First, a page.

Press Room  

Oklahoma City University: News

Search Press Releases




Book Discussions Focus Investigation on Oklahoma

The next Let’s Talk About It, Oklahoma book discussion series starting this fall at Oklahoma City University will investigate crime novels that take place in Oklahoma. The first book, “The Old Buzzard Had It Coming” by Donis Casey, will be discussed at 7 p.m. Sept. 9 in Walker Center room 151.

The discussion series is made possible through a grant from the Oklahoma Humanities Council.

At each session in the five-part series, a humanities scholar makes a presentation on the book in the context of the theme. Small group discussions follow with experienced discussion leaders. At the end, all participants come together for a brief wrap-up.

Those who are interested in participating are encouraged to preregister and borrow the reading selections and theme brochure by calling Harbour Winn at (405) 208-5472, e-mailing him at hwinn@okcu.edu or dropping by the Dulaney-Browne Library room 211 or 207.

Winn, director of the Center for Interpersonal Study through Film & Literature at OCU, said the series will move beyond discussions of the story plotlines and into a cultural study of the places where the stories take place.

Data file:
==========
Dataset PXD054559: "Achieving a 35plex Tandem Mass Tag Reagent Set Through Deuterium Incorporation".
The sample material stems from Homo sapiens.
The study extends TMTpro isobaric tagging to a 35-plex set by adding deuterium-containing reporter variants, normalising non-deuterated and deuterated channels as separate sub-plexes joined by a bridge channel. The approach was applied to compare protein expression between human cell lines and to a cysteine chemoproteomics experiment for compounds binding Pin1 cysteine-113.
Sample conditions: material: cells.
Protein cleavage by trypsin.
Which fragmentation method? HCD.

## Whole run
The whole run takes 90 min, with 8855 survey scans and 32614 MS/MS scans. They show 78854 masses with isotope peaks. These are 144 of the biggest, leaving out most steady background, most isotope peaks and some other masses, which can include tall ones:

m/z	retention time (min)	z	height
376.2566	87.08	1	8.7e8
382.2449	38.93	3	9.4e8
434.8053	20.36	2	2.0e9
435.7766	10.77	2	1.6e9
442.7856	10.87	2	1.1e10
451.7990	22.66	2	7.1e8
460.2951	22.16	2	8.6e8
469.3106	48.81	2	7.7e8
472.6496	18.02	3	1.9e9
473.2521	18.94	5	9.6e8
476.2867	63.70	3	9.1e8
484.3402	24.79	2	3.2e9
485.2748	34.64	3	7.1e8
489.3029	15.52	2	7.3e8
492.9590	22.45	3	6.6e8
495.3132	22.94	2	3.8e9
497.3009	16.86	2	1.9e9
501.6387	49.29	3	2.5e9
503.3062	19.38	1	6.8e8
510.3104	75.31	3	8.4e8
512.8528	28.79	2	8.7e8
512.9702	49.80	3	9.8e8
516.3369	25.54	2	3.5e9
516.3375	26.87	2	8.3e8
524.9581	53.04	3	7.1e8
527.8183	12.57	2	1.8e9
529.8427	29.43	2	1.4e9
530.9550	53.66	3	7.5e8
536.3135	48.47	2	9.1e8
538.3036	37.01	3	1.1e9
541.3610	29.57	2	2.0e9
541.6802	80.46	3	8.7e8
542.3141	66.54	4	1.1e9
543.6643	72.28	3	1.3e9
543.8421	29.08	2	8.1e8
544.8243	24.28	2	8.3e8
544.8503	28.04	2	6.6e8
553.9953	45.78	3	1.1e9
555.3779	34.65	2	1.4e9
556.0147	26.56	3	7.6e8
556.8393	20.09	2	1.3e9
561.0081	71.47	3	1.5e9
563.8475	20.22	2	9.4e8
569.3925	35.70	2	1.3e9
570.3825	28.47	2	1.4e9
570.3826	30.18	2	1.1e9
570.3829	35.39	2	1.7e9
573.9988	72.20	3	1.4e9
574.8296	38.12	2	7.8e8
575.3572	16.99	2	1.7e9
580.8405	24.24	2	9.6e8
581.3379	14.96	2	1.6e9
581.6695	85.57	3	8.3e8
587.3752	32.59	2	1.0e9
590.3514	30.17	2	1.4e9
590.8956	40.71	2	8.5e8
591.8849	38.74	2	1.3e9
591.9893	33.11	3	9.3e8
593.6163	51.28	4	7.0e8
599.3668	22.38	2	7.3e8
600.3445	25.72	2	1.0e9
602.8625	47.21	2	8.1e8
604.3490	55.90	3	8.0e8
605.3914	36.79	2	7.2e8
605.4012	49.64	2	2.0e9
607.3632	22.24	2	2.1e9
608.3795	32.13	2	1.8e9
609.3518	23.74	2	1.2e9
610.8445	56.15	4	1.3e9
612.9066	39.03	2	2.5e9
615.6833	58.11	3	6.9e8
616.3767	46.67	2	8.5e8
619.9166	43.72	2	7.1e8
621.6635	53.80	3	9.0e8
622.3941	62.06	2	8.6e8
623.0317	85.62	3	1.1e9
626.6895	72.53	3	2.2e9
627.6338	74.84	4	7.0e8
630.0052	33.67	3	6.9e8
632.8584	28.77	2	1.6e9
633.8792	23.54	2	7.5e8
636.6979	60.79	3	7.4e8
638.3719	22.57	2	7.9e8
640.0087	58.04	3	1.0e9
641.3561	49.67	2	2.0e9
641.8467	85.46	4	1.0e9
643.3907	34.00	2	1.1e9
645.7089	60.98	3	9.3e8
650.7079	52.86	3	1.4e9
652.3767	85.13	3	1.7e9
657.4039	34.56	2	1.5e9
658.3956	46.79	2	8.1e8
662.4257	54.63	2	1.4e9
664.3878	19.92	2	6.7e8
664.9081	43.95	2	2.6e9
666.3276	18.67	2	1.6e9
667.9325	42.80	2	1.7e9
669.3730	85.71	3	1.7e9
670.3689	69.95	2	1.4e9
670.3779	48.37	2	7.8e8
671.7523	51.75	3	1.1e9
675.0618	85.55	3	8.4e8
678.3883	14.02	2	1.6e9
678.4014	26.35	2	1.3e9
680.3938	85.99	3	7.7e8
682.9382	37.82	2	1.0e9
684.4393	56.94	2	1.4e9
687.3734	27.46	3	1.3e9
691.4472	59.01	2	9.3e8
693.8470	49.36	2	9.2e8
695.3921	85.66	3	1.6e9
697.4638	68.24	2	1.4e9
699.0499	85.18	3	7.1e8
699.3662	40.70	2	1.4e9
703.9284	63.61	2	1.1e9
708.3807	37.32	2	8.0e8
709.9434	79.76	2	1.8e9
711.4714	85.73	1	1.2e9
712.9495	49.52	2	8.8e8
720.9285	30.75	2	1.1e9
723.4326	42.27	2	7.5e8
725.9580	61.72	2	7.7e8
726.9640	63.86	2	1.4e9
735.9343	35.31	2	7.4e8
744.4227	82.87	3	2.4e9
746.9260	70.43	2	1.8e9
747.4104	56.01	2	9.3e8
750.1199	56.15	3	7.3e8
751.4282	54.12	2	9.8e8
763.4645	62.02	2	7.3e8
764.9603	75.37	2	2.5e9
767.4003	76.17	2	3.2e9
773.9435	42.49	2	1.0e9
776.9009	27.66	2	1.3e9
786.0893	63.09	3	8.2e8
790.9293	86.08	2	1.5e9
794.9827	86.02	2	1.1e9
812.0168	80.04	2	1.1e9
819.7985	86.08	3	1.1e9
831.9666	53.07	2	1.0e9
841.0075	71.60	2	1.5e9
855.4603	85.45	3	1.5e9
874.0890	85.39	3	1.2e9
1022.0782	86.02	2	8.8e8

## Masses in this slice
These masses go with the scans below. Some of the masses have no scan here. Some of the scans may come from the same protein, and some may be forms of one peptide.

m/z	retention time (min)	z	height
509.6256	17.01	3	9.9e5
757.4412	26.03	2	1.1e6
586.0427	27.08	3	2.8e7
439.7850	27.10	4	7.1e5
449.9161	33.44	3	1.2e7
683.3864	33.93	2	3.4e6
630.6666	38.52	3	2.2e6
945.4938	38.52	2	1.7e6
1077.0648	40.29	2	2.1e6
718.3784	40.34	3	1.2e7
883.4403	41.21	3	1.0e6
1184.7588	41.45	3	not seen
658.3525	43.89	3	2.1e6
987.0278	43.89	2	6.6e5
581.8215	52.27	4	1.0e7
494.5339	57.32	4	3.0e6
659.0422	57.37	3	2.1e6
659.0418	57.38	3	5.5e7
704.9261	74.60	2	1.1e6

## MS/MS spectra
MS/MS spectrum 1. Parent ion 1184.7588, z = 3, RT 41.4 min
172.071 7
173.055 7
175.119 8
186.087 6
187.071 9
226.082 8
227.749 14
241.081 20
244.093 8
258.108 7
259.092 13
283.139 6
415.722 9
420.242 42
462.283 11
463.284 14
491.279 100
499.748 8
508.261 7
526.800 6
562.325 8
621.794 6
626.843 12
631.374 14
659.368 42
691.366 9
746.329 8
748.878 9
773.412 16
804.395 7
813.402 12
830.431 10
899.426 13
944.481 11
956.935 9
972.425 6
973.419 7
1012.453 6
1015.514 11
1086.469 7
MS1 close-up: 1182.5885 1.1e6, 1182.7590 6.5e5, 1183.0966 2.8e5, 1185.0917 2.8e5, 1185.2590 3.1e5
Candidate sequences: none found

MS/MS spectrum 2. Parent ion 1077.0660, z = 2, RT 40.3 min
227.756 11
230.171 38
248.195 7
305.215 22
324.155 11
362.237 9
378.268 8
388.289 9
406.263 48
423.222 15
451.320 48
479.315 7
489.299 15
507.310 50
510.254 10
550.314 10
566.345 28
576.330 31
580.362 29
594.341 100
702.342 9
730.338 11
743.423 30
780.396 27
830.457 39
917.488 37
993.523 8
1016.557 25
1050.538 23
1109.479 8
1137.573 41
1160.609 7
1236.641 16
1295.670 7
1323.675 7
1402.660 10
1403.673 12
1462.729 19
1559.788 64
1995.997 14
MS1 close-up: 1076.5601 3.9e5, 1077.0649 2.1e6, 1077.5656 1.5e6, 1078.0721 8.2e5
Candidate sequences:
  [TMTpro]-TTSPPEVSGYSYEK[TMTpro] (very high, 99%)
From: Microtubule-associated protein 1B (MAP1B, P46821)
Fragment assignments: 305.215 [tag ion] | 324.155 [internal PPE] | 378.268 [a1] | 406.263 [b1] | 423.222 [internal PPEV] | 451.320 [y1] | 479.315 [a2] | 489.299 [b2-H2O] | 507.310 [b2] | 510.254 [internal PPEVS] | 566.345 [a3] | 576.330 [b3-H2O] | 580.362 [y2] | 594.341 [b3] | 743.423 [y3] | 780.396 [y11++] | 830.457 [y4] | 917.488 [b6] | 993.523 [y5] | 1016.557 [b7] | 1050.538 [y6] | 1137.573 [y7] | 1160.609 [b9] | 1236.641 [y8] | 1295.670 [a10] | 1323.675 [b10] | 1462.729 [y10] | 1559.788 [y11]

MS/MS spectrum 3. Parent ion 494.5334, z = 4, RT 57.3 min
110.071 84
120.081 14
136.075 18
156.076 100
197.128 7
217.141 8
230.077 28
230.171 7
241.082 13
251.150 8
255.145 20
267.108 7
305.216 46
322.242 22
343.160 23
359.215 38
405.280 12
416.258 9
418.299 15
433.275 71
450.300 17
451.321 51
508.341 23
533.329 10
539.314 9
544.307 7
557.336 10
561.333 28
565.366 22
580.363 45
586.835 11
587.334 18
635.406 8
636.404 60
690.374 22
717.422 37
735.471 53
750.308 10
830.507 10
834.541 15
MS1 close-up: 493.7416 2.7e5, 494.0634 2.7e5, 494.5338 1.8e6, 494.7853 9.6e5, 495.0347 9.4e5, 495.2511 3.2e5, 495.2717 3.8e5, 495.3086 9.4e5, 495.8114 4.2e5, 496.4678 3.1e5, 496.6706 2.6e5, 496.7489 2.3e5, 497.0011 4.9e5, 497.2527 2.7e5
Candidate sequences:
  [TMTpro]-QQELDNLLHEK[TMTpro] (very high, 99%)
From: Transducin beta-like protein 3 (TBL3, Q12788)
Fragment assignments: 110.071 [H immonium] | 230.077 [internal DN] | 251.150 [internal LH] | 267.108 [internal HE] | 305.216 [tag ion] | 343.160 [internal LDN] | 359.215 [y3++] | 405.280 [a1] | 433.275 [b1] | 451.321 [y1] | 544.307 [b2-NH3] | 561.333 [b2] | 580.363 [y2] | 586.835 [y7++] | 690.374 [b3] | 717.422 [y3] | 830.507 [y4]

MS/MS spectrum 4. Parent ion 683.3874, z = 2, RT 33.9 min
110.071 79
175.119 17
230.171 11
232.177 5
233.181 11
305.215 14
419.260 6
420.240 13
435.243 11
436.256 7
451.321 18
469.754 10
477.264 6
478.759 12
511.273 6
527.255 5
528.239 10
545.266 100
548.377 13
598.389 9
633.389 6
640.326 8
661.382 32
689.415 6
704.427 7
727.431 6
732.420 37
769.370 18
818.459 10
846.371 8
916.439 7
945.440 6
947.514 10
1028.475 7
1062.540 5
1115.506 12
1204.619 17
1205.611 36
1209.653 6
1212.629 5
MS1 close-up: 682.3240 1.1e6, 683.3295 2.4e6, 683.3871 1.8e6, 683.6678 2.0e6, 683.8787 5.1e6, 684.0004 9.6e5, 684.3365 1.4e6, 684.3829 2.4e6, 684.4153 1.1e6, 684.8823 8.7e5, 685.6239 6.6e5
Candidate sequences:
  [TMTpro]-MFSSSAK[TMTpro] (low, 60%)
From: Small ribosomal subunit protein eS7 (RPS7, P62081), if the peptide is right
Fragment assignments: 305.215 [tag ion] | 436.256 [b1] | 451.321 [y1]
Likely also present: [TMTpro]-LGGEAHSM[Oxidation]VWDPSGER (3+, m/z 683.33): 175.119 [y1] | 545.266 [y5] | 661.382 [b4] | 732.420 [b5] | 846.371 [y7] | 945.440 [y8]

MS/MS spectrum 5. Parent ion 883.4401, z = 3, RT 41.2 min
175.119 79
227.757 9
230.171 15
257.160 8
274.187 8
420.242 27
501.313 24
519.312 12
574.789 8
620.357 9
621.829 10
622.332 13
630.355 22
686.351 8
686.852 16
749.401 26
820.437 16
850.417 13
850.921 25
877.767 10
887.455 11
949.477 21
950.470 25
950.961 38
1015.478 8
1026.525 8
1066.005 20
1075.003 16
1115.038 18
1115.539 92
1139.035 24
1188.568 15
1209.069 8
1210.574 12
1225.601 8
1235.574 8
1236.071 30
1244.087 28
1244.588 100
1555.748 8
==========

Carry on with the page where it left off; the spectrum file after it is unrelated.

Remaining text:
“Mystery and investigation stories find a ready home in Oklahoma and provide a window on the character of the state,” Winn said.  “Though mainstream novels may evoke only scant physical description, crime stories and mysteries continue to include realistic location details, precisely because such details may help unravel the crime. In reading these novels, we can rediscover the joys of hearing and seeing people in their natural environment and learn something about how where they are may indicate who they are.”

In the book “The Old Buzzard Had It Coming,” a housewife and mother of a large family investigates the murder of a neighbor. The mother’s teen daughter is involved romantically with the boy who is suspected of killing his father.

The richness of the novel comes from the individualized portraits of families and their daily lives, which continue on while a mother seizes what time she can to learn more, ever mindful that she, too, must continue to live with the folks in the community after her sleuthing is concluded.

As of late 2012, the author has extended Alafair Tucker’s investigations into six novels, all praised by book critics.

Other dates and books in the series include:

Sept. 23 — “Letter from Home” by Carolyn Hart

Oct. 7 — “Capitol Offense” by William Bernhardt

Oct. 28 — “Twisted Perception” by Bob Avey

Nov. 11 — “The American Café” by Sara Sue Hoklotubbe